Join the #SilmFilm Project Script Discussion S03E11 @ 7:30 PM EST tonight!via @YouTube
Participation link to come.
Participation link to come.
Scene 1b. Near Eithel Sirion – Fëanor stops the march. His litter laid on the ground surrounded by his sons; he’s bandaged and unarmored. Amras realizing he’s dying. He breaks down and angrily accuses Fëanor of leading them to doom, into a war that’s impossible to win. Fëanor doesn’t care what Amros is saying, doesn’t even bother to respond. But he immediately sees a vision:Nicholas Palazzo said:I just saw the scene of the the sons of Fëanor pulling their wounded father from the battle in a way that gave me chills. Opening the episode with no introduction before we see short shots of the fight going in and out of focus with the sound slipping in and out with a heartbeat.
I would want to convey the sheer desperation and ferocity it would take all seven (or six) of them to drive away Gothmog! Truly one of the only great moments of true heroism we get from them all together, and I feel like we should convey their experience as best we can. We should see them gathered around him, shielding him with their blades and their bodies, even as he might wish he could have done for his own father.
I´m listening to your podcast right now... I realise the difficult discussion about sun & moon...
the problem of the vessels ,Steered Ship-like object, or smaller vessel, carried in Hands transforming into big celestial objects, the Maiar´s forems somehow melting or becoming one with them, or stepping aboard their "ships"...
that works in literature but I ,persanolly too have my trouble in visualising it. On screen it doesn´t work if you wish to stay in a physical-realistic world
, so i also can relate to the wish to not show the exact transformation but to sort of leave it out to imaginaqtion. But also the problem that an audience then maybe wouldn#t realize that the newly risen moon is identical with the fsilver fruit and how that ever happened.
But would it be completely out of choice to leave the field of believable physics? I already proposed that ,when in Aman, we might have sort of a parrelel-world to middle-earth/Ambar... and actions happening there are more dreamlike and not exactly related in sense of realism and physics to the planet. Like a different plane to talkin RPG terms...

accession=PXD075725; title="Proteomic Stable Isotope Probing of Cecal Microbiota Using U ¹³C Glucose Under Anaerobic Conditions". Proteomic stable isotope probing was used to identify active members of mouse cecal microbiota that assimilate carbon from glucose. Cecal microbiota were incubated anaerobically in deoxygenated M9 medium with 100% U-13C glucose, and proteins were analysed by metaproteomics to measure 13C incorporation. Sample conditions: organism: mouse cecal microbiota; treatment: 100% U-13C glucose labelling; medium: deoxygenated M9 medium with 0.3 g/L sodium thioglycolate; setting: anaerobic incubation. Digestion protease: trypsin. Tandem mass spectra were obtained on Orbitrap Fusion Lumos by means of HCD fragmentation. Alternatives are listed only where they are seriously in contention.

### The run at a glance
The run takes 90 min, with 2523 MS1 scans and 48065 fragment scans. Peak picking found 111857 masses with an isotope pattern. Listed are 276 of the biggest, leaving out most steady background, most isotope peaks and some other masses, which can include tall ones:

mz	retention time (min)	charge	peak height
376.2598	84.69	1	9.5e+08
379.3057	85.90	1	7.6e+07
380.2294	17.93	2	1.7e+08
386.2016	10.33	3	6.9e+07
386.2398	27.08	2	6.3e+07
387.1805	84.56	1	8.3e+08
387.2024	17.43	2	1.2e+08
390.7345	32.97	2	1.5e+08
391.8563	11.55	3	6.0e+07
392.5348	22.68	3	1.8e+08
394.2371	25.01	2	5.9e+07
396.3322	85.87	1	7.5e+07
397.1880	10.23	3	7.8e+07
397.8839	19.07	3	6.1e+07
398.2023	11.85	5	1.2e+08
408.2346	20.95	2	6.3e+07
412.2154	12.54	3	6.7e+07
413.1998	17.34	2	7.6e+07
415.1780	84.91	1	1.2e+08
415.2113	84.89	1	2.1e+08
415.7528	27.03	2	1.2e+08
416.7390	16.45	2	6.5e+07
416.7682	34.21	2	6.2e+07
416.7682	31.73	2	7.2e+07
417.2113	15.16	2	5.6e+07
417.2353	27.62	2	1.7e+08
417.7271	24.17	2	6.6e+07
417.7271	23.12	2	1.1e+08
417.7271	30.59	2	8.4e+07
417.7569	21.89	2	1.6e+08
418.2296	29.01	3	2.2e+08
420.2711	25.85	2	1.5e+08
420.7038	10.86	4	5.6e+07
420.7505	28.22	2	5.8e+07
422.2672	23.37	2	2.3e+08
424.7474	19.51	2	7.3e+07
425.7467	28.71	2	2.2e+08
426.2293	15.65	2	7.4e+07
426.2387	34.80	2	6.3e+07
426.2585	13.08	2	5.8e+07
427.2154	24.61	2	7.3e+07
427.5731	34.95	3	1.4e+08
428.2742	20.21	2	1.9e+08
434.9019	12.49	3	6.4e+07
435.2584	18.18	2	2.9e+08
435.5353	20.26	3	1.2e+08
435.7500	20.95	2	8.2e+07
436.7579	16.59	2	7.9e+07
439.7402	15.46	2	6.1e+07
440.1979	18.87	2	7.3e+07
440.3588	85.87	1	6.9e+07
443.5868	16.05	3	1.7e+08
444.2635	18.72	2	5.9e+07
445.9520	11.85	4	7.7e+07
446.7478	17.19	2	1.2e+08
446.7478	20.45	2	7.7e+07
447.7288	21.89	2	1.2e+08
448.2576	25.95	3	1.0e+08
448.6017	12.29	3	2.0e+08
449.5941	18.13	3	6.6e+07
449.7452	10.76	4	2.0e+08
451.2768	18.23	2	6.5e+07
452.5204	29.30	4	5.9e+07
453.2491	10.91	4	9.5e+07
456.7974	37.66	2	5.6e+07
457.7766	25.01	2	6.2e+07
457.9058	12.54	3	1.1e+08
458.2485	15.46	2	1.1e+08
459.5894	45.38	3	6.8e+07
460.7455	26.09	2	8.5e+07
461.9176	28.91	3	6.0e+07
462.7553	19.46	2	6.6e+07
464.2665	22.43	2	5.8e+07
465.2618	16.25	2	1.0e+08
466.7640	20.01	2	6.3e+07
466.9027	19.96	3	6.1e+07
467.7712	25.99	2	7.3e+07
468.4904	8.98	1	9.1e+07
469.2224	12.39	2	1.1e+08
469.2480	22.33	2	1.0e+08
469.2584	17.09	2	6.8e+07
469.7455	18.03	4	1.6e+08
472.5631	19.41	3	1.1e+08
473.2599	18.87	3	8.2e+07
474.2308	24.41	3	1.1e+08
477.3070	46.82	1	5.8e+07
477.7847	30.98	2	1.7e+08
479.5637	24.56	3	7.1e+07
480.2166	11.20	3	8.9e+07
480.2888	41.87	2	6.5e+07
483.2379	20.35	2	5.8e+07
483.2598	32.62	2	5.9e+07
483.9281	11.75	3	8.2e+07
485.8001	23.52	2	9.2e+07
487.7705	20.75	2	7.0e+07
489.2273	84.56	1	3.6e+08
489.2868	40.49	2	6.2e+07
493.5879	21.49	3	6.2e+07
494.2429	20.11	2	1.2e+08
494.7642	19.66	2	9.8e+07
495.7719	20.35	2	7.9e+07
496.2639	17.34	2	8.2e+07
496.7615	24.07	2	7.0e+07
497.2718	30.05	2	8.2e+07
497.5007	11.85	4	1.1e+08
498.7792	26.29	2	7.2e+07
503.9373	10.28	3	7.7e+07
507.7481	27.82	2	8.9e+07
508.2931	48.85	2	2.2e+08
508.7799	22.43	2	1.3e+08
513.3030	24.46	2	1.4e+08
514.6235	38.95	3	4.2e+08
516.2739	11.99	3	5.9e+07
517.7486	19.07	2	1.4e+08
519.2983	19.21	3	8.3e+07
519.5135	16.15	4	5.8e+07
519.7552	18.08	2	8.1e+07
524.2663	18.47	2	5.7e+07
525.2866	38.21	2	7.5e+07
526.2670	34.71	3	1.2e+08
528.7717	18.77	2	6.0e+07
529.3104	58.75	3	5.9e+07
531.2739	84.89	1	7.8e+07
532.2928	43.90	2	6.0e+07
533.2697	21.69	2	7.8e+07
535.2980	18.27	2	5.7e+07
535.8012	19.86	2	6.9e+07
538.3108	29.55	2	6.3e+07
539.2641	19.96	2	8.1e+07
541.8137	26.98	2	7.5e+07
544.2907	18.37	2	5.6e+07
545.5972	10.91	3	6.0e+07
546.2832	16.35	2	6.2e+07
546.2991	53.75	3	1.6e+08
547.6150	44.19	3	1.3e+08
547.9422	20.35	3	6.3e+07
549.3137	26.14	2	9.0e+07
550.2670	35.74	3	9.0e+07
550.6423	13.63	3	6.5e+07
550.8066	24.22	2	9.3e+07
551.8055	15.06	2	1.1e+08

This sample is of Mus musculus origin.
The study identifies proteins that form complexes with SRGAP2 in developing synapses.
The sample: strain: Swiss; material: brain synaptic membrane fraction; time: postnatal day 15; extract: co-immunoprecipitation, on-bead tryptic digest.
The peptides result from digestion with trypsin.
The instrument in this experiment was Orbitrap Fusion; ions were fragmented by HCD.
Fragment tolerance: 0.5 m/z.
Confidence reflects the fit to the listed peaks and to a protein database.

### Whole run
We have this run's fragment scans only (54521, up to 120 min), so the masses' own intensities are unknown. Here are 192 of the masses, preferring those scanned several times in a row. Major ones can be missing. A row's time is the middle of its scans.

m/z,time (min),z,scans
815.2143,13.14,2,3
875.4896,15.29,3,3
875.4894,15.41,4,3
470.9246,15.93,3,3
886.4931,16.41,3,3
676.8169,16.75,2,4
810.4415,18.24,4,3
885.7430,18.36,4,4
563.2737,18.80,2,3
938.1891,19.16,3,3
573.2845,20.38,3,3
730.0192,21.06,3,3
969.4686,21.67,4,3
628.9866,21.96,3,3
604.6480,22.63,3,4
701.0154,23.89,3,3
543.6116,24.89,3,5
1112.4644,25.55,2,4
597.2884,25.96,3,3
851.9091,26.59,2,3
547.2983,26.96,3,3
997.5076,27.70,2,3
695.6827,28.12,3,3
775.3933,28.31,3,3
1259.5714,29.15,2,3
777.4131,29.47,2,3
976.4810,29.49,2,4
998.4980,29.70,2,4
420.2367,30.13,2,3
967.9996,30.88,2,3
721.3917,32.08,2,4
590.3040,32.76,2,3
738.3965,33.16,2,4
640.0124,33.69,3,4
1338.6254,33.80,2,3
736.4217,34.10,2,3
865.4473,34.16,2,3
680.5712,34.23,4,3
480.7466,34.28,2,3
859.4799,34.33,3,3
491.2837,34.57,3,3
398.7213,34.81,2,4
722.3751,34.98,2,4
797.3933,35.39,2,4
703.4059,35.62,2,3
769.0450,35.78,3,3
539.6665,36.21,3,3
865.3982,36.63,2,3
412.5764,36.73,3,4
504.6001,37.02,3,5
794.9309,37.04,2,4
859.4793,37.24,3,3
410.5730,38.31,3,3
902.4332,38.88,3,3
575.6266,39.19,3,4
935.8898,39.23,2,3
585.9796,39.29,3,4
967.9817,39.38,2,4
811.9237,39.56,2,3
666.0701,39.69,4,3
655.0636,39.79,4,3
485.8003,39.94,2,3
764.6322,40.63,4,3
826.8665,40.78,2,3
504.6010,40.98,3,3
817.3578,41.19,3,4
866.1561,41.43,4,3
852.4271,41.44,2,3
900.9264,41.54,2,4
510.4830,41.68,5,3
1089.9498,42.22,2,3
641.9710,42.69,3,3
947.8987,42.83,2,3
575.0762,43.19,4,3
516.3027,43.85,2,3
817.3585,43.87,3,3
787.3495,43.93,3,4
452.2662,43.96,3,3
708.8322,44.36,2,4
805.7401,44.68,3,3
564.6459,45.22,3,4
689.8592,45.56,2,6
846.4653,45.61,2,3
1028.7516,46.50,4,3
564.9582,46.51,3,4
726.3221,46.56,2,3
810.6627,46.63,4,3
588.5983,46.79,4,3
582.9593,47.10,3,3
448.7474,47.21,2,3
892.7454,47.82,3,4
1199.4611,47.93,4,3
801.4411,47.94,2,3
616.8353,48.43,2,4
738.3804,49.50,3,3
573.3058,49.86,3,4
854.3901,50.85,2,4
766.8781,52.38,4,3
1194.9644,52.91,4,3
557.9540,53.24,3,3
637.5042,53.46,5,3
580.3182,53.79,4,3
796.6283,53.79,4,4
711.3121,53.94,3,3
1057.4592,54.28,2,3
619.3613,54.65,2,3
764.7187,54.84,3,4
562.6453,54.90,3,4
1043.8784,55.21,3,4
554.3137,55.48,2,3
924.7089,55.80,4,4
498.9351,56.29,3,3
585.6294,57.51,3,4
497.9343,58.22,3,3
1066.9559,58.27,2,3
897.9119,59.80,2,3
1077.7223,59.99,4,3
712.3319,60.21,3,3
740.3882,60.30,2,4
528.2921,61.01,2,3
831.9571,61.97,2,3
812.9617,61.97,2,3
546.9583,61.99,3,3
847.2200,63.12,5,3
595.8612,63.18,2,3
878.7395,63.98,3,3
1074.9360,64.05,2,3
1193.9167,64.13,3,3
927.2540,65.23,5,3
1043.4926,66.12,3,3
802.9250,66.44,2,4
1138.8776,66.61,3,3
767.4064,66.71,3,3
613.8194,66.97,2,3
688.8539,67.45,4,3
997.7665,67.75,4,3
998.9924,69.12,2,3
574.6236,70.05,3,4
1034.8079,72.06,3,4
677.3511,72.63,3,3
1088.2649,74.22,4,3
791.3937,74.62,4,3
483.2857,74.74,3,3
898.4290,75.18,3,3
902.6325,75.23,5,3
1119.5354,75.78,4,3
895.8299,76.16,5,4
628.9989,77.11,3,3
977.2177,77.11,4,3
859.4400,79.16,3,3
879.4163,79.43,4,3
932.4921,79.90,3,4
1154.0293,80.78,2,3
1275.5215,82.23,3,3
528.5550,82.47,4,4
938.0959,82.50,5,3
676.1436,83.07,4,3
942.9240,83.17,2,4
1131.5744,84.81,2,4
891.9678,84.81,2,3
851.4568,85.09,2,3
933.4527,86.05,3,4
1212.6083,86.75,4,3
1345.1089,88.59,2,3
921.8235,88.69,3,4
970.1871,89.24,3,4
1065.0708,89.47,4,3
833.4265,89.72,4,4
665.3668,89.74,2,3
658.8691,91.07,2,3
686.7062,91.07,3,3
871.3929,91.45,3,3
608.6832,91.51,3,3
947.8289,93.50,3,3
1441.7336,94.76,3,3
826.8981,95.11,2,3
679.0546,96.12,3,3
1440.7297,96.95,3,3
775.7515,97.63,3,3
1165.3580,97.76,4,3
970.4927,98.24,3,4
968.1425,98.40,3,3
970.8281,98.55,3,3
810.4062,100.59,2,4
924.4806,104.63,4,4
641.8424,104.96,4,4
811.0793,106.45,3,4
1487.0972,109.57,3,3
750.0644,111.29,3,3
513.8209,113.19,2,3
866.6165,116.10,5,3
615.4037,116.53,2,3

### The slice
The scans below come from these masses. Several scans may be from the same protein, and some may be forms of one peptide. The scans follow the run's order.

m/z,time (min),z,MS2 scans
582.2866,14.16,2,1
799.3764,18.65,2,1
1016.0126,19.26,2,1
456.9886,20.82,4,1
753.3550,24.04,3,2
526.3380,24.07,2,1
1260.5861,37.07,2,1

so... why could NOT the Valar be able to take two blossoms/fruits in their hands, put them in vessels, put them on the horizon and make trhem grow and move their spirits into them?
If artfully done i COULD imagine such a scene, done with our actors in CGI
(the comic is from a Ninja turtles Book... I alkways liked that old japanese creation myth)
I do not think that Feanor will acknowledge the death of Amrod in any way. I think admitting he killed his son would be too close to admitting he did wrong, and very out of character.hile Fëanor is not the type to apologize for his actions or unsay anything that he has said, he *could* acknowledge that he's going to see Amrod before any of them do. And that might be as close as he comes to reconciling with Amras at this moment.
Feanor does have a moral conscience. He is not completely evil, there are very few things that are in Tolkien. Feanor is the spirit of fire and had an all consuming passion, whatever he did, he did with all his heart.I do not think that Feanor will acknowledge the death of Amrod in any way. I think admitting he killed his son would be too close to admitting he did wrong, and very out of character.
I did give in on making Maedhros willing to threaten his brothers with major violence, but I think it would be a mistake to write something that would make it look like Feanor has any moral conscience.
I think Curufin should be calm and collected except for two moments: one when his father dies and the second is when Dior kills Celegorm. In those two moments, especially the latter he should be completely broken.Certainly, none of us were actually suggesting that we downplay Fëanor's death. I agree with you that it's very shocking and pivotal, as he has been *the* main character since his birth over a season ago. We merely meant that by having this death happen earlier in the episode, we are not making his death the event that the episode is building towards nor the climax. Therefore, it's about the sons' reaction to the death, not the death itself. Fëanor's death is not the end of the Season nor even the end of the episode - the story continues after he leaves it, and while that doesn't lessen the impact, it does alter the meaning, a bit.